NEW YORK — The Atlanta Braves came into Shea Stadium still bearing the aura of 14 consecutive NL East Division titles. But they have not beaten Carlos Delgado 14 straight years. They have not beaten Pedro Martinez 14 straight years.
And if the early returns are accurate, the Braves might not make it to 15 years. But nothing the Mets did in mounting their best start in team history would matter if they could not prove it against the Braves.
The curtain calls and celebrations of April continued as the Mets beat the Braves, 4-3, giving Martinez his 200th win.
And in standing up to the Braves in their first meeting of the season, the Mets extended their own division lead to five games — doing so in just 12 games, the fastest that any team has reached that big a lead in baseball history.
By the time the strains of “Enter Sandman” began to float through Shea Stadium, the Mets already had put on a convincing display that the wins over the likes of the Nationals and Marlins were no illusion.
Martinez was not at his best, but still improved to 3-0 in a season in which there was some doubt he would even be pitching in April. Delgado continued to pound away, driving his fifth home run of the season to the base of the scoreboard in right field to push the Mets in front. And as the song suggested, Billy Wagner put the finishing touches on the Braves.
And the belief that this year it might be different continued to float through Flushing.
“In the years I’ve been here, sure,” Tom Glavine said before the game when asked if this was the best shot. “We haven’t had a team that’s been this good. Certainly, we’ve felt like we had a good team, and we’ve certainly gone out and so far and shown that we’re a good team.
“It’s something we need to continue to do and not try to do anything more or any different because we’re playing the Braves. It’s still April. These games are important because they’re within our own division and every game within our own division is important. But having said that, we’ll just try to win the series.”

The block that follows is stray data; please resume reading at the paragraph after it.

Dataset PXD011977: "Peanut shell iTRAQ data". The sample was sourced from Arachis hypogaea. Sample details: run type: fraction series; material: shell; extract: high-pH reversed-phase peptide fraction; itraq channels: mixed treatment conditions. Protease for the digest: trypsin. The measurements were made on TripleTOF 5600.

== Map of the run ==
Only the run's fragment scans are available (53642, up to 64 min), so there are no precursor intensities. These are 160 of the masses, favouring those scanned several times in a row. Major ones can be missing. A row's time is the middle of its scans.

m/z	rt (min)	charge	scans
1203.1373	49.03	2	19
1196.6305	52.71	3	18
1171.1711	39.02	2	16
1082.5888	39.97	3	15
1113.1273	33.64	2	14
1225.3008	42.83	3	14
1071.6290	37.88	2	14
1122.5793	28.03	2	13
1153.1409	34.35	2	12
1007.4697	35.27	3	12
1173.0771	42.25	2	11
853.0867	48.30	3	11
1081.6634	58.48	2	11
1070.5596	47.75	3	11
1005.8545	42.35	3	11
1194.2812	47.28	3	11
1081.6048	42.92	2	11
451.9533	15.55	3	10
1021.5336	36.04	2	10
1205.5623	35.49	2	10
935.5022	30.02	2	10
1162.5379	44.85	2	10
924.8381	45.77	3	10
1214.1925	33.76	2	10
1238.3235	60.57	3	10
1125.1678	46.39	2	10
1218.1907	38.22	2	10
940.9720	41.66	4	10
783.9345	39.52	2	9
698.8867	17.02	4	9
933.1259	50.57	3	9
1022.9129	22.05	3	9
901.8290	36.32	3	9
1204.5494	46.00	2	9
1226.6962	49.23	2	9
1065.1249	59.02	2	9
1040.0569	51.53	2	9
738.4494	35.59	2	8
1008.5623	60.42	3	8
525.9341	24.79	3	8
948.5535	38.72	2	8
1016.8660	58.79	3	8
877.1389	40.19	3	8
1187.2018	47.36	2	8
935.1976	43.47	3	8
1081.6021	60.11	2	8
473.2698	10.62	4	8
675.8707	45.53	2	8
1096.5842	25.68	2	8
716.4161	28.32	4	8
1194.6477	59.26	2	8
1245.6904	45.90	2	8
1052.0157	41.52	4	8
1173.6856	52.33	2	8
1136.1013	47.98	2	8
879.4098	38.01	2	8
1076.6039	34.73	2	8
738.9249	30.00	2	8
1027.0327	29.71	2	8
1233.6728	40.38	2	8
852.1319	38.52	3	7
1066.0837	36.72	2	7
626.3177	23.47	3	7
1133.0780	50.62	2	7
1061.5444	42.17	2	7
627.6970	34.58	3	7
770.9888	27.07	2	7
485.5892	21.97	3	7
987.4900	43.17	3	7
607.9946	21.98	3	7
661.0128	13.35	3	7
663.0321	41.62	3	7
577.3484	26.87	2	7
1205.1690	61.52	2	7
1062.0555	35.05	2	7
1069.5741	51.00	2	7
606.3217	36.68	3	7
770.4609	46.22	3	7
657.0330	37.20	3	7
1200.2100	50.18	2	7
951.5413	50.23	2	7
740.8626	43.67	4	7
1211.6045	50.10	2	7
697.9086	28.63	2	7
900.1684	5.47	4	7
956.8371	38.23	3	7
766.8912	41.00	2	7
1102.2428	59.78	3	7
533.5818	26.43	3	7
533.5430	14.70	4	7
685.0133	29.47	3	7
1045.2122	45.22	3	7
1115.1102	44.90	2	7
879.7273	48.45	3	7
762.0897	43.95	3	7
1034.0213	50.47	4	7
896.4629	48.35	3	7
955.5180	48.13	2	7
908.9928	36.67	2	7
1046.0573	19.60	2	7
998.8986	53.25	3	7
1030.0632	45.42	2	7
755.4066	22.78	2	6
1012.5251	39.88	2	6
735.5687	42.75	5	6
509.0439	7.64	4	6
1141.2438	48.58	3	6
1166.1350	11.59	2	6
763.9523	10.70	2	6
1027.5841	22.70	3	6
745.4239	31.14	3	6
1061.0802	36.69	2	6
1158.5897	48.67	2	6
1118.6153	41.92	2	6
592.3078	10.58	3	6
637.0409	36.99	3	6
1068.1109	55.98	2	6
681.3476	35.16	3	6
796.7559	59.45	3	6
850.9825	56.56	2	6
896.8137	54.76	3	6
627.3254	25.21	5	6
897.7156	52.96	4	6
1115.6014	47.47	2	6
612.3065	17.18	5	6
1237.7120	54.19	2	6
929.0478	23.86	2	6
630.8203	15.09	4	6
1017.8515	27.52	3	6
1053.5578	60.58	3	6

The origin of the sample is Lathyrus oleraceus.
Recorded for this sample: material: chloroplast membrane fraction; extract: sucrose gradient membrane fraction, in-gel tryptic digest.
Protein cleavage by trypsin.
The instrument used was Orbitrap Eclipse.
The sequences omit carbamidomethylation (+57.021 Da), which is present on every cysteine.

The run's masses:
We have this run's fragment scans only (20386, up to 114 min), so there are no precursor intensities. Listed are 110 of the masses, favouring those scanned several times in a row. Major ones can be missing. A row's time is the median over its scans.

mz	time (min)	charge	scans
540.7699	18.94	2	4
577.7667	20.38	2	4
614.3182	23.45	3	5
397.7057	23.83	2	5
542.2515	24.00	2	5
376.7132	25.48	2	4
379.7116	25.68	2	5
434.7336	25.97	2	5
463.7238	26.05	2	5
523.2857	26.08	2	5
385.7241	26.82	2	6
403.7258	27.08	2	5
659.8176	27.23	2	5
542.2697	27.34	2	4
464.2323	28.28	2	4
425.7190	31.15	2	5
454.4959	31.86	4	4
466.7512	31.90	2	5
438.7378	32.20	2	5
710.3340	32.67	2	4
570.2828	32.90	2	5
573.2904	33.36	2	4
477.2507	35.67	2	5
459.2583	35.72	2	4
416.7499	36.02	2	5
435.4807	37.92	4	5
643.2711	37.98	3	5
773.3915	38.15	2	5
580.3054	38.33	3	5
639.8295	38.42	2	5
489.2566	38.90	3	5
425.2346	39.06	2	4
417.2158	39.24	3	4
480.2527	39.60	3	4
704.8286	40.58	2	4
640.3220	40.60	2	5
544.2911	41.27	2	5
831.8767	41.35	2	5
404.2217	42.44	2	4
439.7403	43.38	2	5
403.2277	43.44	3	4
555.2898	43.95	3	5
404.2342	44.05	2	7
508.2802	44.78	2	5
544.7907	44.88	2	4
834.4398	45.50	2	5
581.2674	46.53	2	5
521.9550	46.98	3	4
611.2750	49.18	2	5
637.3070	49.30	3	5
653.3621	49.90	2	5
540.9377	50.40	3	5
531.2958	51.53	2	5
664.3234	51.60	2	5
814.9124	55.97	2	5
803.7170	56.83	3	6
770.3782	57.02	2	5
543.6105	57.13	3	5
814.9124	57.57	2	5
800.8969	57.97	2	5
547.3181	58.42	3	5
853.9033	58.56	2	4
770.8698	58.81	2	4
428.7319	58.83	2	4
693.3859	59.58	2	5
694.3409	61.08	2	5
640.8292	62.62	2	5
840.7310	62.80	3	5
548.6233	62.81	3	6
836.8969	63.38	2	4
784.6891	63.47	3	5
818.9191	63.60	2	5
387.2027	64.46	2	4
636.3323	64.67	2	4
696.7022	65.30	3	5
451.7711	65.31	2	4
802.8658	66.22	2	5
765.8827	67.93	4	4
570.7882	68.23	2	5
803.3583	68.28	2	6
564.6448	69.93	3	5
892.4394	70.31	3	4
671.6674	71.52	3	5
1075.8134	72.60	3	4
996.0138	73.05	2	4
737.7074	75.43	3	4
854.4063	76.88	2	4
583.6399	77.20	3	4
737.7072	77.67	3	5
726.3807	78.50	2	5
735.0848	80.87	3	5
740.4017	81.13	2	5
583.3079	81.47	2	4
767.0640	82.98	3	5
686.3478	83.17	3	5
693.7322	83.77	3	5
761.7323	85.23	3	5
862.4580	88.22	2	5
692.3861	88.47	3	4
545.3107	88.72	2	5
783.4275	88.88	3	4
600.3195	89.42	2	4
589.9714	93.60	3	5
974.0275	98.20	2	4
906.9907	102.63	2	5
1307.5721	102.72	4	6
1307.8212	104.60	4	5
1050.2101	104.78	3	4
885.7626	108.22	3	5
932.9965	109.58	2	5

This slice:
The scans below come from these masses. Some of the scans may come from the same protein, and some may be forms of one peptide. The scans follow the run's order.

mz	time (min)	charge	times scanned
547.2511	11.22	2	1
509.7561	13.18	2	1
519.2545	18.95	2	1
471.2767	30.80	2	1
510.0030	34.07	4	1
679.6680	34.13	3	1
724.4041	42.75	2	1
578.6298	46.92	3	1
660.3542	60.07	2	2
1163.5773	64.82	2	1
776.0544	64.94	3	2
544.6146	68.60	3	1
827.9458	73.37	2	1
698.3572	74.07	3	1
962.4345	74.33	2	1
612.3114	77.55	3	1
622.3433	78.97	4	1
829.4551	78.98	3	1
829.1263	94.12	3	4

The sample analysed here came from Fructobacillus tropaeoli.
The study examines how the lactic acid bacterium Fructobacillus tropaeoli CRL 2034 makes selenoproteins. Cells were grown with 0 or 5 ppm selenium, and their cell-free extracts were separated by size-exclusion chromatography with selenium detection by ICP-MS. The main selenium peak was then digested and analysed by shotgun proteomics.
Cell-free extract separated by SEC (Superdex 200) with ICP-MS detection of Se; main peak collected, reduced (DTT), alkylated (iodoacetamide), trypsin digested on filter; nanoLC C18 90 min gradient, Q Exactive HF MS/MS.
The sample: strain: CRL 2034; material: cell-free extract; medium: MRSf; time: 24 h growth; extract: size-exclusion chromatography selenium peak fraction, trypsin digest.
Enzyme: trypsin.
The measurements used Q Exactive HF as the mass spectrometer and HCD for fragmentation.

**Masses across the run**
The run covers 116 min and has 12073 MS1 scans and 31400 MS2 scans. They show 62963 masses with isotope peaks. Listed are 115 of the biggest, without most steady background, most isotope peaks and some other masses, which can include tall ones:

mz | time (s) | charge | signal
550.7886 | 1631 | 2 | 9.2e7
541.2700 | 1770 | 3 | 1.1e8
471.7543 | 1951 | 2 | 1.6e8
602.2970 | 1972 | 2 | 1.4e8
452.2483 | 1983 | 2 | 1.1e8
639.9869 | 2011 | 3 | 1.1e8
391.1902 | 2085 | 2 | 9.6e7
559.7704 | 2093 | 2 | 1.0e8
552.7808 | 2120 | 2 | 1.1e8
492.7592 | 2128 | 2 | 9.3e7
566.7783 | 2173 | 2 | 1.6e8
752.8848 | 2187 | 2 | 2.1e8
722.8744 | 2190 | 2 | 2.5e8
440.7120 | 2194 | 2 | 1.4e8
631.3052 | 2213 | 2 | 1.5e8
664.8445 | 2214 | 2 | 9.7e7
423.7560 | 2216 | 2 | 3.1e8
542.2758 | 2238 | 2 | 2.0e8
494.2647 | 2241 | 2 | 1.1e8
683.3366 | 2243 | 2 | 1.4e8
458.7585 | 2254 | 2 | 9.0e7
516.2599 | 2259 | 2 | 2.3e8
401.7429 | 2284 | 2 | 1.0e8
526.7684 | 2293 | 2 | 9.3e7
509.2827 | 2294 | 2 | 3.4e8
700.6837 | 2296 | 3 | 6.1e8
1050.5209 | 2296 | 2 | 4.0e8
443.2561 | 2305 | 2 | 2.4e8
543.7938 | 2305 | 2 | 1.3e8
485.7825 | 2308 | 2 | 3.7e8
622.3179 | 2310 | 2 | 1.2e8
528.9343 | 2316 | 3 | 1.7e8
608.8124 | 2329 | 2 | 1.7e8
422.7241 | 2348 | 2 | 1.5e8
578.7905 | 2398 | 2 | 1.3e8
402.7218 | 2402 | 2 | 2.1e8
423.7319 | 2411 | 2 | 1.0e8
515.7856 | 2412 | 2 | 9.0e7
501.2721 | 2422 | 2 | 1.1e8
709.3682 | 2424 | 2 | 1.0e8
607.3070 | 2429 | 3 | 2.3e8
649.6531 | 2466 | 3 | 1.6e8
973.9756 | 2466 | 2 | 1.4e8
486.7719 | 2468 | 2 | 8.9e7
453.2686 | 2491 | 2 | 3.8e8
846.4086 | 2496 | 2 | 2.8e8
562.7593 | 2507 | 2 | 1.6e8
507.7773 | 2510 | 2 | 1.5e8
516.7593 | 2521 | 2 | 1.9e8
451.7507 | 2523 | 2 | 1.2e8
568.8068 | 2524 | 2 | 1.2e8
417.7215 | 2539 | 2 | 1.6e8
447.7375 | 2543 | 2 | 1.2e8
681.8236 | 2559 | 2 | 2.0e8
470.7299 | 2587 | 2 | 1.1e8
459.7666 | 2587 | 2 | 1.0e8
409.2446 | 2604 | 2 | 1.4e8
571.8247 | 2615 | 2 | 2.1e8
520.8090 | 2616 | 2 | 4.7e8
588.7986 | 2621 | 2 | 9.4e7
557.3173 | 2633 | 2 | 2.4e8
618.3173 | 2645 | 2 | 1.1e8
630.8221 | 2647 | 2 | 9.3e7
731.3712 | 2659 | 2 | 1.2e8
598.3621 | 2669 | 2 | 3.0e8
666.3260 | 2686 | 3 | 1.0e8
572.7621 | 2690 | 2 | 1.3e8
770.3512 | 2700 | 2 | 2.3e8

The one sour note for the Mets came in the fourth inning when Cliff Floyd doubled and scored on a single by Xavier Nady. But after he scored, he left the game with a strained ribcage muscle and is listed as day-to-day. He joins Carlos Beltran, who already has missed two straight games with a strained right hamstring.
Delgado entered the game 12 for 25 lifetime with six home runs against Braves starter Jorge Sosa, and it showed yesterday as he singled his first at-bat and then blasted a 410-foot, two-run homer in the third inning.
When he came up to the plate in the fifth inning with runners on first and second and none out, Braves manager Bobby Cox was through trying to beat the odds and pulled Sosa out of the game.
Chuck James came on and struck out Delgado to get out of the inning without any damage. But Sosa already had been roughed up enough, surrendering four runs and eight hits, not exactly the sort of work that Braves starters have done to the Mets over the years.
Martinez hardly had his best stuff for the Mets, laboring through 108 pitches in six innings of work, surrendering three runs on six hits. But the positives were that he was able to toss the 108 pitches without a problem after his slow trek through spring training and that he seemed able to make a pitch when he needed to.
With 98 pitches already under his belt, Martinez came back out for the seventh and after retiring Wilson Betemit on a fly to right, he struck out pinch-hitter Brian Jordan on a 90-mph fastball. But when Pete Orr nearly decapitated him on the next pitch with a line drive single through the box, manager Willie Randolph came to the mound and called for Duaner Sanchez.
Martinez left the mound to a huge ovation, pointing to the heaven, then to the fans. Sanchez got through the seventh and the eighth, turning it over to Wagner.